Nikola Tesla Articles
What of the Future in Electricity?
Dr. Nikola Tesla Looks Forward to the Era When One Titanic Electrical Wireless Station Shall Supply Power for the World — Tells of Other Developments That We Have Good Reason to Expect.
“What did the year 1911 contribute to the electrical progress of the world?”
“What does the year 1912 promise in the same direction?”
These questions, asked of Dr. Nikola Tesla, brought forth the following response:
“While there has been no fundamental discovery announced during the year just past, progress has been steady and continuous. Almost insensibly great changes have been brought about in various departments.
“Probably the most important of these is the extension of electric transmission lines from hydro-electric central plants. Although the specter of government restriction has had a deterrent effect on the development of this important industry, it has not inflicted a permanent injury.
“The technical records show that several million horsepower have partly been and will soon entirely be harnessed to the service of man.
“Next in importance is the electrification of the railroads, the advantages of which are now thoroughly appreciated, even by the most conservative of railroad men. That which has been achieved in this field has conferred countless benefits on the community.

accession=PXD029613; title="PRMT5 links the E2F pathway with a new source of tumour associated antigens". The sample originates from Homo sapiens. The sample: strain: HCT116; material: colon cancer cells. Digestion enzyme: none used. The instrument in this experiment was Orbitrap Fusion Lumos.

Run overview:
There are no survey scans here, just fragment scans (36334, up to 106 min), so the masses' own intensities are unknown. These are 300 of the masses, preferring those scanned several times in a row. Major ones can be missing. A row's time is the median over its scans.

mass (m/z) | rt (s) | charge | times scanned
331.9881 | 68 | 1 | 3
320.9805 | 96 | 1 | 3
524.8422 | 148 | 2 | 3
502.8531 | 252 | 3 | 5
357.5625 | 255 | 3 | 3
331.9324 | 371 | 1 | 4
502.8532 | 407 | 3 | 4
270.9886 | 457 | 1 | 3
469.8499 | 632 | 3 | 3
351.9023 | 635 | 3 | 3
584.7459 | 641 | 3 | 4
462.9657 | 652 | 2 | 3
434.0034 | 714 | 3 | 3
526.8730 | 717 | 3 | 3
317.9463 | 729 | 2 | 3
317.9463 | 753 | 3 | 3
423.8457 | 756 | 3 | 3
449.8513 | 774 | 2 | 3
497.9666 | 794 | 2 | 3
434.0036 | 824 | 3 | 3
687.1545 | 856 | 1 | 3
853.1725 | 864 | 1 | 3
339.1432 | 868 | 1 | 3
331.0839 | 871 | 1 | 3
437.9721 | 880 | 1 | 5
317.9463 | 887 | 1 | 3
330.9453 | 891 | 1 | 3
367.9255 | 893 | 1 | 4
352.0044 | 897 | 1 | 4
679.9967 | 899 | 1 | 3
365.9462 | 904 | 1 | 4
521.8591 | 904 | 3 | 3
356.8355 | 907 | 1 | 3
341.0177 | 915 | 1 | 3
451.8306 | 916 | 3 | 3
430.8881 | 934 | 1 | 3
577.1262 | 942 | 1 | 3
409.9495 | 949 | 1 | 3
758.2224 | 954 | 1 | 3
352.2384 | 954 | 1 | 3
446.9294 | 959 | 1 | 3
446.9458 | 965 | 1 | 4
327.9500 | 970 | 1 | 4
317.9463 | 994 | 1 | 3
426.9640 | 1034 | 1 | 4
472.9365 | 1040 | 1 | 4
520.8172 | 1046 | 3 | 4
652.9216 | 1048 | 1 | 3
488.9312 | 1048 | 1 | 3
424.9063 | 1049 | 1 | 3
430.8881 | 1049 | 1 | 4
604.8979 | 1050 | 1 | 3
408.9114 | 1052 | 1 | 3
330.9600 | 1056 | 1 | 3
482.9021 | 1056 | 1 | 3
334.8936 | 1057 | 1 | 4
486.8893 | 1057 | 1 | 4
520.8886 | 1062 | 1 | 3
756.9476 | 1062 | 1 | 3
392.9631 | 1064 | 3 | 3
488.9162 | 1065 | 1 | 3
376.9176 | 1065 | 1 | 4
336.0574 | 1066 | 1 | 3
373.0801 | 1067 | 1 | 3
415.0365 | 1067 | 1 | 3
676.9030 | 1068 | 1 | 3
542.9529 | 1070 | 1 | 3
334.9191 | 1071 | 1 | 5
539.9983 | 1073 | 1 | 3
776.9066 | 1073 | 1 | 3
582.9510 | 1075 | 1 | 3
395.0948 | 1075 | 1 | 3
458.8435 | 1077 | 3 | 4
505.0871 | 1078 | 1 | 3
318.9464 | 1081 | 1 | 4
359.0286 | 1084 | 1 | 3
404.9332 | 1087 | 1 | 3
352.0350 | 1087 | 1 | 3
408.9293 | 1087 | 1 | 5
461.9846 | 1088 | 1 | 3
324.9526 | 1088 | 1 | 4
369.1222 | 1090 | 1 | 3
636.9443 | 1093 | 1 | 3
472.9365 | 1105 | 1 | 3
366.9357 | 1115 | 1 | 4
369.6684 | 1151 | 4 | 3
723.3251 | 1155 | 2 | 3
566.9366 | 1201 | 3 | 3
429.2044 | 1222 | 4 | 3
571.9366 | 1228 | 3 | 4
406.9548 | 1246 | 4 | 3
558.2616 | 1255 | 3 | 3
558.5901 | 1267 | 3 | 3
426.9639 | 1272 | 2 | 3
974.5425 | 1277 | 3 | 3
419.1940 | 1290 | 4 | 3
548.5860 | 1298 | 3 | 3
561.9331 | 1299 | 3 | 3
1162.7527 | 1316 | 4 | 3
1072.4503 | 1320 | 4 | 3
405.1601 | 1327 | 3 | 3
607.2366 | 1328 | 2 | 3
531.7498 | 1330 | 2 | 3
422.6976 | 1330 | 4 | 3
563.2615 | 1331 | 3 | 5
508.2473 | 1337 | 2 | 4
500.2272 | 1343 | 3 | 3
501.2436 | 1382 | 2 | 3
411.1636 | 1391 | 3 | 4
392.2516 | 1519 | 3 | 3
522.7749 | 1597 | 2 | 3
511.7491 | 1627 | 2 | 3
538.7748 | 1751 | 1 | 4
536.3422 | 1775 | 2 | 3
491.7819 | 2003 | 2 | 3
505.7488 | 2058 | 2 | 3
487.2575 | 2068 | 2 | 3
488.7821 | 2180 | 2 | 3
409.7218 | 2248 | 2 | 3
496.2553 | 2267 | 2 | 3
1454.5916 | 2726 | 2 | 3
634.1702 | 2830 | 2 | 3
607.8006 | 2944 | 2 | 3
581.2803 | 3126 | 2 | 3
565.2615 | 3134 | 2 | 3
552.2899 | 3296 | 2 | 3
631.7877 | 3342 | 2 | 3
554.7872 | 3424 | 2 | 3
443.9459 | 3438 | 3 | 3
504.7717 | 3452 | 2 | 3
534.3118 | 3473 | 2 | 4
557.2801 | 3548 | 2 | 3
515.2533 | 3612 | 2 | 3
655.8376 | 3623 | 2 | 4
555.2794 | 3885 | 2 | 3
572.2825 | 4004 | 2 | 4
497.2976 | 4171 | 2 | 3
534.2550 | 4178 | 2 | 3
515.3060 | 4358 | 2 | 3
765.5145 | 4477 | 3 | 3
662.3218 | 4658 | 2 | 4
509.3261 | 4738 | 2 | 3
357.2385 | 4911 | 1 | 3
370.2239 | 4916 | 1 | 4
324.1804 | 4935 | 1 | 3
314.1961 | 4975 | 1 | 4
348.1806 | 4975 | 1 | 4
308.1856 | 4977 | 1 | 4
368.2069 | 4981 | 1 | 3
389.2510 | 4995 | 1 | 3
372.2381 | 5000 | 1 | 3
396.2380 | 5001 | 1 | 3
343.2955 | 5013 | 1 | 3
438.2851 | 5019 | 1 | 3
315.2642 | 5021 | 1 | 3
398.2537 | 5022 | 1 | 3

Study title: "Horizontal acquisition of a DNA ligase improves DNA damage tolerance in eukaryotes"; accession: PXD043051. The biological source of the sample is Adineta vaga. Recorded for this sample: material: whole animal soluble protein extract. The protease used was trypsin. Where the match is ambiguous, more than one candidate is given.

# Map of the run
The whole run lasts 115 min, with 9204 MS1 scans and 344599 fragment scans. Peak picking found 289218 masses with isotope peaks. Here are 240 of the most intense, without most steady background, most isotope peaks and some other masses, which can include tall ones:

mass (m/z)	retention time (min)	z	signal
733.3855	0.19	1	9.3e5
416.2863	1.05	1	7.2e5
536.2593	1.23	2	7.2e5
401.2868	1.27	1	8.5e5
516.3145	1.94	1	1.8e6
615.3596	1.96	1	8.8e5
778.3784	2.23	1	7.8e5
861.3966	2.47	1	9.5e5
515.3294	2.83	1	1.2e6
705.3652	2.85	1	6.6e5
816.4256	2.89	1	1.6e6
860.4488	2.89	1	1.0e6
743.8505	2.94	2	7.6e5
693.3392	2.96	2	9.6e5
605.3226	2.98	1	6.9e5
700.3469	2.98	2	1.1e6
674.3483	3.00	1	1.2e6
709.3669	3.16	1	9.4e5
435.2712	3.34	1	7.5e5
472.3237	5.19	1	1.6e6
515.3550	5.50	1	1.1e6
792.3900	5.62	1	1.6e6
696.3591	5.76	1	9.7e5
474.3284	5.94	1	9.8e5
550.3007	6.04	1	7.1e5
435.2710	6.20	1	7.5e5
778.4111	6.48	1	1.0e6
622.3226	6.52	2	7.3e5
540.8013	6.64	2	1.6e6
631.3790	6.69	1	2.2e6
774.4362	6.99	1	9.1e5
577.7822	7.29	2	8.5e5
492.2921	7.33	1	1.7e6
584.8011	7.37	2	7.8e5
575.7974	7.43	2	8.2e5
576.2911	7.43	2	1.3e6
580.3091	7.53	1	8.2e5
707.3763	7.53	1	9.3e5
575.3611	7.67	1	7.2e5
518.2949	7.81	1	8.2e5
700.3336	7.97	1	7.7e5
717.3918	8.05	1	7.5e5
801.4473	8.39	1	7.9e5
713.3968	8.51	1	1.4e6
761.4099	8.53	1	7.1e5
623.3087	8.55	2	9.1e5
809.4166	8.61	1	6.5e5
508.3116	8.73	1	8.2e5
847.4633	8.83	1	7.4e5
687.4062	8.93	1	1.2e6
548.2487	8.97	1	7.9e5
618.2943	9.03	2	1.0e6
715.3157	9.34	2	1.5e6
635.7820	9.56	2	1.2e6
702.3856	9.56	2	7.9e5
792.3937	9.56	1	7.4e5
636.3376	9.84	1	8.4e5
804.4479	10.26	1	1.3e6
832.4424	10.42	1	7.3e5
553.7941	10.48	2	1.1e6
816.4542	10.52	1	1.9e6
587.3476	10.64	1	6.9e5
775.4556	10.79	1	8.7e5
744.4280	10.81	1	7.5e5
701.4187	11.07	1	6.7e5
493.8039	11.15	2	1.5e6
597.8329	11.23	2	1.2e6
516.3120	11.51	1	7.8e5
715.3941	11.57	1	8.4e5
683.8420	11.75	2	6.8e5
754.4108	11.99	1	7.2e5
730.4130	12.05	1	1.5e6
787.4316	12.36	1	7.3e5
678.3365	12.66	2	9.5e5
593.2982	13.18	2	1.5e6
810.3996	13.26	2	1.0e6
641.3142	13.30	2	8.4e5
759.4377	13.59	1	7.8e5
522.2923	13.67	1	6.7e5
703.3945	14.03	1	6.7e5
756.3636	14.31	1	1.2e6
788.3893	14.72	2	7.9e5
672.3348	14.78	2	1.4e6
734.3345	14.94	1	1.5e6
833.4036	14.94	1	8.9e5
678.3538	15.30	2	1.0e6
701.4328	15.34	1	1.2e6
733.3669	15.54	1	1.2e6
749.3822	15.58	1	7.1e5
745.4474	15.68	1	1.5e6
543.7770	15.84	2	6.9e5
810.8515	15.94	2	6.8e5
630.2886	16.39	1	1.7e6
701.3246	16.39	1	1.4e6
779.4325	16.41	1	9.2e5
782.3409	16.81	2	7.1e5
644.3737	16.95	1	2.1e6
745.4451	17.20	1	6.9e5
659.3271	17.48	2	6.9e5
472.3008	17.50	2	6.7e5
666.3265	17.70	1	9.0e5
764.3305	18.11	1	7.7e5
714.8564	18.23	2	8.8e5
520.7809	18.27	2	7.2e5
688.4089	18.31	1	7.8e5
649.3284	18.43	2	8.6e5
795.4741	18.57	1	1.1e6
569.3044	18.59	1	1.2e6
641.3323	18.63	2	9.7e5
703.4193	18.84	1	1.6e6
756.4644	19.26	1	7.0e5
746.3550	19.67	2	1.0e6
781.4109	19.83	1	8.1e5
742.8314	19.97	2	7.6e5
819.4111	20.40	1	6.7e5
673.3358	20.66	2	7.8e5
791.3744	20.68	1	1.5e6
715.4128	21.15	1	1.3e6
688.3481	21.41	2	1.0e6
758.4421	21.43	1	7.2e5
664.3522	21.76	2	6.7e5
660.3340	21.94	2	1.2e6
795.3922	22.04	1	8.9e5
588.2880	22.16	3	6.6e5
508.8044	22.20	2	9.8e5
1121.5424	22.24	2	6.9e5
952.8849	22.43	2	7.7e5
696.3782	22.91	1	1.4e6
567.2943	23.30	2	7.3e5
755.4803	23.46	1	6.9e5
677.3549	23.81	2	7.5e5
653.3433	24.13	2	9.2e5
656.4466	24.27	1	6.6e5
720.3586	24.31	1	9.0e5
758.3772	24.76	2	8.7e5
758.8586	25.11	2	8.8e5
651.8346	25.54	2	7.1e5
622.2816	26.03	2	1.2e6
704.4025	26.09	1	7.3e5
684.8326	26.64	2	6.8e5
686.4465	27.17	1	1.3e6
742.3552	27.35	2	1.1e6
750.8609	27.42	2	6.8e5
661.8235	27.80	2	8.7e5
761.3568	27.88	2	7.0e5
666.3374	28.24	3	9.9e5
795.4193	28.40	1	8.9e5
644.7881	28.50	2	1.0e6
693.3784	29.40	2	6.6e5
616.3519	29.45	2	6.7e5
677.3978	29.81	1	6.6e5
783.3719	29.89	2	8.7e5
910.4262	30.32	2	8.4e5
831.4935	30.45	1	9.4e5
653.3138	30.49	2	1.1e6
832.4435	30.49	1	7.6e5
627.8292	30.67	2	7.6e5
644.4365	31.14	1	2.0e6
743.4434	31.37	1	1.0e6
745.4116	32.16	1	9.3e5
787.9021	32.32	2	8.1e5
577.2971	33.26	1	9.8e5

“Electric lighting has been greatly advanced through the introduction of the new type of incandescent lamp, which has been considerably improved in the last year and offers greater possibilities.
“The storage battery is still waiting for some discoverer who will open up a new path; but while this is true, improvements have been made in the mechanical construction and arrangement of the elements, rendering the cells more suitable for practical service.
“Equally gratifying strides in telegraphy and telephony have been made, both in the extension of distance and improvement of transmission. Greater progress would have been made long-ago had it not been for erroneous theories that have taken hold of the minds of electricians.
“Wireless communication has developed and has been considerably extended also, but here, too, progress is still hampered by the hypnotizing effect of the Hertzian wave theory. Some of the most able experts are still laboring under the illusion that messages are transmitted by these waves. As a matter of fact, it is the currents through the ground that affect the receiver. The Hertzian waves are extinguished within a small radius from the transmitter.
“Still another branch of applied electricity, electro-therapy — more particularly through the instrumentality of currents of high frequency — has been much enhanced, the most valuable results being the eradication of cancer and like malignant growths.”
In discussing the possibilities of 1912, Mr. Tesla said:
“I suppose that just at this time aviation commands the attention of the world more than any other field. For ages it has been the passionate desire of man to invade the domain of the bird, and finally it has materialized! The advent of a new motor, simpler, lighter, more powerful and efficient, and absolutely reliable in its operation, will convert the flying machine from a boy or a show apparatus to a practical and useful vehicle.
A promising departure has already been made by Dr. Tesla in this line, a description of his new motor having been given in scientific journals recently.